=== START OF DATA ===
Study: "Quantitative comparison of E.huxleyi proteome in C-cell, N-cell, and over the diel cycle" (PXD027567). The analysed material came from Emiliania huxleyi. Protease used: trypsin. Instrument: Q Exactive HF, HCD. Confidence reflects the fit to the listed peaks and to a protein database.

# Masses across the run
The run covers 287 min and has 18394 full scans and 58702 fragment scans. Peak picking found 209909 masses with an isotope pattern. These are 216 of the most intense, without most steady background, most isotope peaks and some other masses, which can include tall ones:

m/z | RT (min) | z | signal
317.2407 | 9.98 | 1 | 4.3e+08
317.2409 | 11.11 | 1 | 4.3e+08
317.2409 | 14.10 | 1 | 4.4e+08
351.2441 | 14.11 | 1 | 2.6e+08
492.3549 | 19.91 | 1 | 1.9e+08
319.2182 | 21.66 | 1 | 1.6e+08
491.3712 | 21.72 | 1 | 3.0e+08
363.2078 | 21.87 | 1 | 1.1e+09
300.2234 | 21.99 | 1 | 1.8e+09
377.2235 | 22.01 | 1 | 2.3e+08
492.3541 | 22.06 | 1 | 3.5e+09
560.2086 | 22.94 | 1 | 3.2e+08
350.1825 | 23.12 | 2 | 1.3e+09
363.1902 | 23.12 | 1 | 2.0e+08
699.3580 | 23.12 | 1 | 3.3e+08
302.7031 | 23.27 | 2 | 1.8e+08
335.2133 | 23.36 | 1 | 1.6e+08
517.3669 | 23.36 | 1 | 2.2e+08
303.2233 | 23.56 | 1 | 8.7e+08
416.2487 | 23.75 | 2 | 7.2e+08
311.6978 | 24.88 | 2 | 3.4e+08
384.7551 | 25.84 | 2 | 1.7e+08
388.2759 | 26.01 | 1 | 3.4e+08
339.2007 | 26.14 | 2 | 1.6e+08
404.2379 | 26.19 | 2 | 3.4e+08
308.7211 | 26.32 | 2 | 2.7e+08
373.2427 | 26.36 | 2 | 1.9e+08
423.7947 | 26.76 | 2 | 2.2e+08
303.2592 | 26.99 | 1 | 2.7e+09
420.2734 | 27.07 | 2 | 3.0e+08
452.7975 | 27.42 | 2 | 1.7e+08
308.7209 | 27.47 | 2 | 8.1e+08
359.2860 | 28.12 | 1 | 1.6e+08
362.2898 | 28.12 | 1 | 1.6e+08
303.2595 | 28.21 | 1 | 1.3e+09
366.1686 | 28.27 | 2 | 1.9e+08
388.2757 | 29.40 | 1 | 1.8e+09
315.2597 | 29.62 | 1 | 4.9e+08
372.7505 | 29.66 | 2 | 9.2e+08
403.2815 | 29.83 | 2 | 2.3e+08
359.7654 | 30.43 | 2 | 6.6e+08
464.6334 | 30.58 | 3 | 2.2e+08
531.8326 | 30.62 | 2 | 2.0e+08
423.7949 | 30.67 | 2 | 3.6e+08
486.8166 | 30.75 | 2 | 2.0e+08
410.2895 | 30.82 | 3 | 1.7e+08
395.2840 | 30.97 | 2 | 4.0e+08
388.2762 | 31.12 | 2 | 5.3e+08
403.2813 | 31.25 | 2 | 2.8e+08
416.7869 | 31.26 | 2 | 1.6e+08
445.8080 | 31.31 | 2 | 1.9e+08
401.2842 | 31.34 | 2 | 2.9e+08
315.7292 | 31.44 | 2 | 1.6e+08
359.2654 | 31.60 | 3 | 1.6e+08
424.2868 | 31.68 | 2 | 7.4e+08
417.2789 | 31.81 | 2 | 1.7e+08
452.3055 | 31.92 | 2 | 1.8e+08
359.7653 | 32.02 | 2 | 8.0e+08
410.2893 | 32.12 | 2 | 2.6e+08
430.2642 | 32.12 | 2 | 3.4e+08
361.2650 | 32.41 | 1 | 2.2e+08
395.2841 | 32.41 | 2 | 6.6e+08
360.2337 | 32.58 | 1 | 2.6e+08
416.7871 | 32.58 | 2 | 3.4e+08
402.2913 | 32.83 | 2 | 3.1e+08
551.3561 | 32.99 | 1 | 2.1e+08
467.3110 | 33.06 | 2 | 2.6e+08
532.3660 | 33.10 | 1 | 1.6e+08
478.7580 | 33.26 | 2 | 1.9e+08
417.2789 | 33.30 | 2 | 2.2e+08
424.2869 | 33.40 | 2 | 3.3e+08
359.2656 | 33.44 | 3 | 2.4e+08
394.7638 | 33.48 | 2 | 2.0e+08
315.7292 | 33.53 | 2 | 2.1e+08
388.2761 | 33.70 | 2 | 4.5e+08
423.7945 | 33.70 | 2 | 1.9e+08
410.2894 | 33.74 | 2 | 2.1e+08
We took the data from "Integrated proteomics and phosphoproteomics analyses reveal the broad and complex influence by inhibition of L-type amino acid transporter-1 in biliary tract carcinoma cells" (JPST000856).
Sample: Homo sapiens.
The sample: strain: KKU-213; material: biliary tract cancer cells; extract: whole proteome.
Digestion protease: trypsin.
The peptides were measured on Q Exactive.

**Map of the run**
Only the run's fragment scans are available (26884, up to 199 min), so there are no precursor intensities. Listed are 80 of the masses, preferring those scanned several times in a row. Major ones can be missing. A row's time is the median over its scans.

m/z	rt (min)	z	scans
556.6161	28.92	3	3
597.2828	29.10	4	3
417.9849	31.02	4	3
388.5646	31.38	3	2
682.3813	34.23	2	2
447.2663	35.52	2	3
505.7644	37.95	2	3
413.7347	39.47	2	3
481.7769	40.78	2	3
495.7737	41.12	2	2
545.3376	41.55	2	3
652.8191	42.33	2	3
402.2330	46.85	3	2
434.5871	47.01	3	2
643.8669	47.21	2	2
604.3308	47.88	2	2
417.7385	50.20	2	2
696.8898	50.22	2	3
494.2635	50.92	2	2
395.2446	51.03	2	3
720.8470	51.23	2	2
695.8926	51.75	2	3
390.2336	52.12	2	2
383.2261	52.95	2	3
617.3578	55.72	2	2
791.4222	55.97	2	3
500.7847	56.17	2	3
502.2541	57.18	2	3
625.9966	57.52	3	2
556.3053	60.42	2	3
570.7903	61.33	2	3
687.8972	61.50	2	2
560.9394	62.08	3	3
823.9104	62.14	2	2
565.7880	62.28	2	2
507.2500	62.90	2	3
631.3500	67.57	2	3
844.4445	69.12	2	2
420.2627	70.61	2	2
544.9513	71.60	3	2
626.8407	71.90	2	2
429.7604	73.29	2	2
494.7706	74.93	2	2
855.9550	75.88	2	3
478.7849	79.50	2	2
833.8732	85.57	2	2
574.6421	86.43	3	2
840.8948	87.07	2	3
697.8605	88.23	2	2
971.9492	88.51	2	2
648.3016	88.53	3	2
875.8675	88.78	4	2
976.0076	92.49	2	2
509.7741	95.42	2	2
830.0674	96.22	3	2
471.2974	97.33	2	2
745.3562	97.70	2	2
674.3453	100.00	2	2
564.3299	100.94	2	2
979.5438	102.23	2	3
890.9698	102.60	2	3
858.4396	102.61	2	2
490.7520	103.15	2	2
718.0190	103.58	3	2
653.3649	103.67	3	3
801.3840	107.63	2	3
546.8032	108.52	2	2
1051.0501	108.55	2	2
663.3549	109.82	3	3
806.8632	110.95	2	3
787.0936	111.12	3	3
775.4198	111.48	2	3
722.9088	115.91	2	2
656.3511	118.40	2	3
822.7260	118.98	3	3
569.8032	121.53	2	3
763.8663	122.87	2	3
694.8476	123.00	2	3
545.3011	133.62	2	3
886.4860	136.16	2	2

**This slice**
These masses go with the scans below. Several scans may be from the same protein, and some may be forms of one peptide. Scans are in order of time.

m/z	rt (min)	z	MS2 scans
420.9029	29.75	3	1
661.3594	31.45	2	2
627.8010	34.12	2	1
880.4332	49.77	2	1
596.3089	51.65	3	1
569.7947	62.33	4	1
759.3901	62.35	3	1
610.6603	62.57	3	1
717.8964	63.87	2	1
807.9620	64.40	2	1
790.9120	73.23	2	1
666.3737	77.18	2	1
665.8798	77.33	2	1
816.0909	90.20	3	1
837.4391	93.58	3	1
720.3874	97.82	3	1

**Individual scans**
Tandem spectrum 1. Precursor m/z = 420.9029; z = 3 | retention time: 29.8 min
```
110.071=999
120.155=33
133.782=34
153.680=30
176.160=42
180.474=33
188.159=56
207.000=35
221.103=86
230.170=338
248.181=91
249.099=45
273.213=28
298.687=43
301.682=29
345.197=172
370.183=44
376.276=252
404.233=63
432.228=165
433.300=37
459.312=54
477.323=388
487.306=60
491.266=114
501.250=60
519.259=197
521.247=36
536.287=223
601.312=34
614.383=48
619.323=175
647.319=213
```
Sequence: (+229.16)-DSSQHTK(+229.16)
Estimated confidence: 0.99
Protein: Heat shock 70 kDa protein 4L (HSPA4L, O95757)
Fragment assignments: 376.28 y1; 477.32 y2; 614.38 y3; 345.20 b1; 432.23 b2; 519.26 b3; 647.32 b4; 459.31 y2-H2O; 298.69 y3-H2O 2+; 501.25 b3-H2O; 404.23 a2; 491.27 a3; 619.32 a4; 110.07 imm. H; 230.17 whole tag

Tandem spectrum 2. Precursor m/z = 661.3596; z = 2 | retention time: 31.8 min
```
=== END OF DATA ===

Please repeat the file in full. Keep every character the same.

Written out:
Study: "Quantitative comparison of E.huxleyi proteome in C-cell, N-cell, and over the diel cycle" (PXD027567). The analysed material came from Emiliania huxleyi. Protease used: trypsin. Instrument: Q Exactive HF, HCD. Confidence reflects the fit to the listed peaks and to a protein database.

# Masses across the run
The run covers 287 min and has 18394 full scans and 58702 fragment scans. Peak picking found 209909 masses with an isotope pattern. These are 216 of the most intense, without most steady background, most isotope peaks and some other masses, which can include tall ones:

m/z | RT (min) | z | signal
317.2407 | 9.98 | 1 | 4.3e+08
317.2409 | 11.11 | 1 | 4.3e+08
317.2409 | 14.10 | 1 | 4.4e+08
351.2441 | 14.11 | 1 | 2.6e+08
492.3549 | 19.91 | 1 | 1.9e+08
319.2182 | 21.66 | 1 | 1.6e+08
491.3712 | 21.72 | 1 | 3.0e+08
363.2078 | 21.87 | 1 | 1.1e+09
300.2234 | 21.99 | 1 | 1.8e+09
377.2235 | 22.01 | 1 | 2.3e+08
492.3541 | 22.06 | 1 | 3.5e+09
560.2086 | 22.94 | 1 | 3.2e+08
350.1825 | 23.12 | 2 | 1.3e+09
363.1902 | 23.12 | 1 | 2.0e+08
699.3580 | 23.12 | 1 | 3.3e+08
302.7031 | 23.27 | 2 | 1.8e+08
335.2133 | 23.36 | 1 | 1.6e+08
517.3669 | 23.36 | 1 | 2.2e+08
303.2233 | 23.56 | 1 | 8.7e+08
416.2487 | 23.75 | 2 | 7.2e+08
311.6978 | 24.88 | 2 | 3.4e+08
384.7551 | 25.84 | 2 | 1.7e+08
388.2759 | 26.01 | 1 | 3.4e+08
339.2007 | 26.14 | 2 | 1.6e+08
404.2379 | 26.19 | 2 | 3.4e+08
308.7211 | 26.32 | 2 | 2.7e+08
373.2427 | 26.36 | 2 | 1.9e+08
423.7947 | 26.76 | 2 | 2.2e+08
303.2592 | 26.99 | 1 | 2.7e+09
420.2734 | 27.07 | 2 | 3.0e+08
452.7975 | 27.42 | 2 | 1.7e+08
308.7209 | 27.47 | 2 | 8.1e+08
359.2860 | 28.12 | 1 | 1.6e+08
362.2898 | 28.12 | 1 | 1.6e+08
303.2595 | 28.21 | 1 | 1.3e+09
366.1686 | 28.27 | 2 | 1.9e+08
388.2757 | 29.40 | 1 | 1.8e+09
315.2597 | 29.62 | 1 | 4.9e+08
372.7505 | 29.66 | 2 | 9.2e+08
403.2815 | 29.83 | 2 | 2.3e+08
359.7654 | 30.43 | 2 | 6.6e+08
464.6334 | 30.58 | 3 | 2.2e+08
531.8326 | 30.62 | 2 | 2.0e+08
423.7949 | 30.67 | 2 | 3.6e+08
486.8166 | 30.75 | 2 | 2.0e+08
410.2895 | 30.82 | 3 | 1.7e+08
395.2840 | 30.97 | 2 | 4.0e+08
388.2762 | 31.12 | 2 | 5.3e+08
403.2813 | 31.25 | 2 | 2.8e+08
416.7869 | 31.26 | 2 | 1.6e+08
445.8080 | 31.31 | 2 | 1.9e+08
401.2842 | 31.34 | 2 | 2.9e+08
315.7292 | 31.44 | 2 | 1.6e+08
359.2654 | 31.60 | 3 | 1.6e+08
424.2868 | 31.68 | 2 | 7.4e+08
417.2789 | 31.81 | 2 | 1.7e+08
452.3055 | 31.92 | 2 | 1.8e+08
359.7653 | 32.02 | 2 | 8.0e+08
410.2893 | 32.12 | 2 | 2.6e+08
430.2642 | 32.12 | 2 | 3.4e+08
361.2650 | 32.41 | 1 | 2.2e+08
395.2841 | 32.41 | 2 | 6.6e+08
360.2337 | 32.58 | 1 | 2.6e+08
416.7871 | 32.58 | 2 | 3.4e+08
402.2913 | 32.83 | 2 | 3.1e+08
551.3561 | 32.99 | 1 | 2.1e+08
467.3110 | 33.06 | 2 | 2.6e+08
532.3660 | 33.10 | 1 | 1.6e+08
478.7580 | 33.26 | 2 | 1.9e+08
417.2789 | 33.30 | 2 | 2.2e+08
424.2869 | 33.40 | 2 | 3.3e+08
359.2656 | 33.44 | 3 | 2.4e+08
394.7638 | 33.48 | 2 | 2.0e+08
315.7292 | 33.53 | 2 | 2.1e+08
388.2761 | 33.70 | 2 | 4.5e+08
423.7945 | 33.70 | 2 | 1.9e+08
410.2894 | 33.74 | 2 | 2.1e+08
We took the data from "Integrated proteomics and phosphoproteomics analyses reveal the broad and complex influence by inhibition of L-type amino acid transporter-1 in biliary tract carcinoma cells" (JPST000856).
Sample: Homo sapiens.
The sample: strain: KKU-213; material: biliary tract cancer cells; extract: whole proteome.
Digestion protease: trypsin.
The peptides were measured on Q Exactive.

**Map of the run**
Only the run's fragment scans are available (26884, up to 199 min), so there are no precursor intensities. Listed are 80 of the masses, preferring those scanned several times in a row. Major ones can be missing. A row's time is the median over its scans.

m/z	rt (min)	z	scans
556.6161	28.92	3	3
597.2828	29.10	4	3
417.9849	31.02	4	3
388.5646	31.38	3	2
682.3813	34.23	2	2
447.2663	35.52	2	3
505.7644	37.95	2	3
413.7347	39.47	2	3
481.7769	40.78	2	3
495.7737	41.12	2	2
545.3376	41.55	2	3
652.8191	42.33	2	3
402.2330	46.85	3	2
434.5871	47.01	3	2
643.8669	47.21	2	2
604.3308	47.88	2	2
417.7385	50.20	2	2
696.8898	50.22	2	3
494.2635	50.92	2	2
395.2446	51.03	2	3
720.8470	51.23	2	2
695.8926	51.75	2	3
390.2336	52.12	2	2
383.2261	52.95	2	3
617.3578	55.72	2	2
791.4222	55.97	2	3
500.7847	56.17	2	3
502.2541	57.18	2	3
625.9966	57.52	3	2
556.3053	60.42	2	3
570.7903	61.33	2	3
687.8972	61.50	2	2
560.9394	62.08	3	3
823.9104	62.14	2	2
565.7880	62.28	2	2
507.2500	62.90	2	3
631.3500	67.57	2	3
844.4445	69.12	2	2
420.2627	70.61	2	2
544.9513	71.60	3	2
626.8407	71.90	2	2
429.7604	73.29	2	2
494.7706	74.93	2	2
855.9550	75.88	2	3
478.7849	79.50	2	2
833.8732	85.57	2	2
574.6421	86.43	3	2
840.8948	87.07	2	3
697.8605	88.23	2	2
971.9492	88.51	2	2
648.3016	88.53	3	2
875.8675	88.78	4	2
976.0076	92.49	2	2
509.7741	95.42	2	2
830.0674	96.22	3	2
471.2974	97.33	2	2
745.3562	97.70	2	2
674.3453	100.00	2	2
564.3299	100.94	2	2
979.5438	102.23	2	3
890.9698	102.60	2	3
858.4396	102.61	2	2
490.7520	103.15	2	2
718.0190	103.58	3	2
653.3649	103.67	3	3
801.3840	107.63	2	3
546.8032	108.52	2	2
1051.0501	108.55	2	2
663.3549	109.82	3	3
806.8632	110.95	2	3
787.0936	111.12	3	3
775.4198	111.48	2	3
722.9088	115.91	2	2
656.3511	118.40	2	3
822.7260	118.98	3	3
569.8032	121.53	2	3
763.8663	122.87	2	3
694.8476	123.00	2	3
545.3011	133.62	2	3
886.4860	136.16	2	2

**This slice**
These masses go with the scans below. Several scans may be from the same protein, and some may be forms of one peptide. Scans are in order of time.

m/z	rt (min)	z	MS2 scans
420.9029	29.75	3	1
661.3594	31.45	2	2
627.8010	34.12	2	1
880.4332	49.77	2	1
596.3089	51.65	3	1
569.7947	62.33	4	1
759.3901	62.35	3	1
610.6603	62.57	3	1
717.8964	63.87	2	1
807.9620	64.40	2	1
790.9120	73.23	2	1
666.3737	77.18	2	1
665.8798	77.33	2	1
816.0909	90.20	3	1
837.4391	93.58	3	1
720.3874	97.82	3	1

**Individual scans**
Tandem spectrum 1. Precursor m/z = 420.9029; z = 3 | retention time: 29.8 min
```
110.071=999
120.155=33
133.782=34
153.680=30
176.160=42
180.474=33
188.159=56
207.000=35
221.103=86
230.170=338
248.181=91
249.099=45
273.213=28
298.687=43
301.682=29
345.197=172
370.183=44
376.276=252
404.233=63
432.228=165
433.300=37
459.312=54
477.323=388
487.306=60
491.266=114
501.250=60
519.259=197
521.247=36
536.287=223
601.312=34
614.383=48
619.323=175
647.319=213
```
Sequence: (+229.16)-DSSQHTK(+229.16)
Estimated confidence: 0.99
Protein: Heat shock 70 kDa protein 4L (HSPA4L, O95757)
Fragment assignments: 376.28 y1; 477.32 y2; 614.38 y3; 345.20 b1; 432.23 b2; 519.26 b3; 647.32 b4; 459.31 y2-H2O; 298.69 y3-H2O 2+; 501.25 b3-H2O; 404.23 a2; 491.27 a3; 619.32 a4; 110.07 imm. H; 230.17 whole tag

Tandem spectrum 2. Precursor m/z = 661.3596; z = 2 | retention time: 31.8 min
```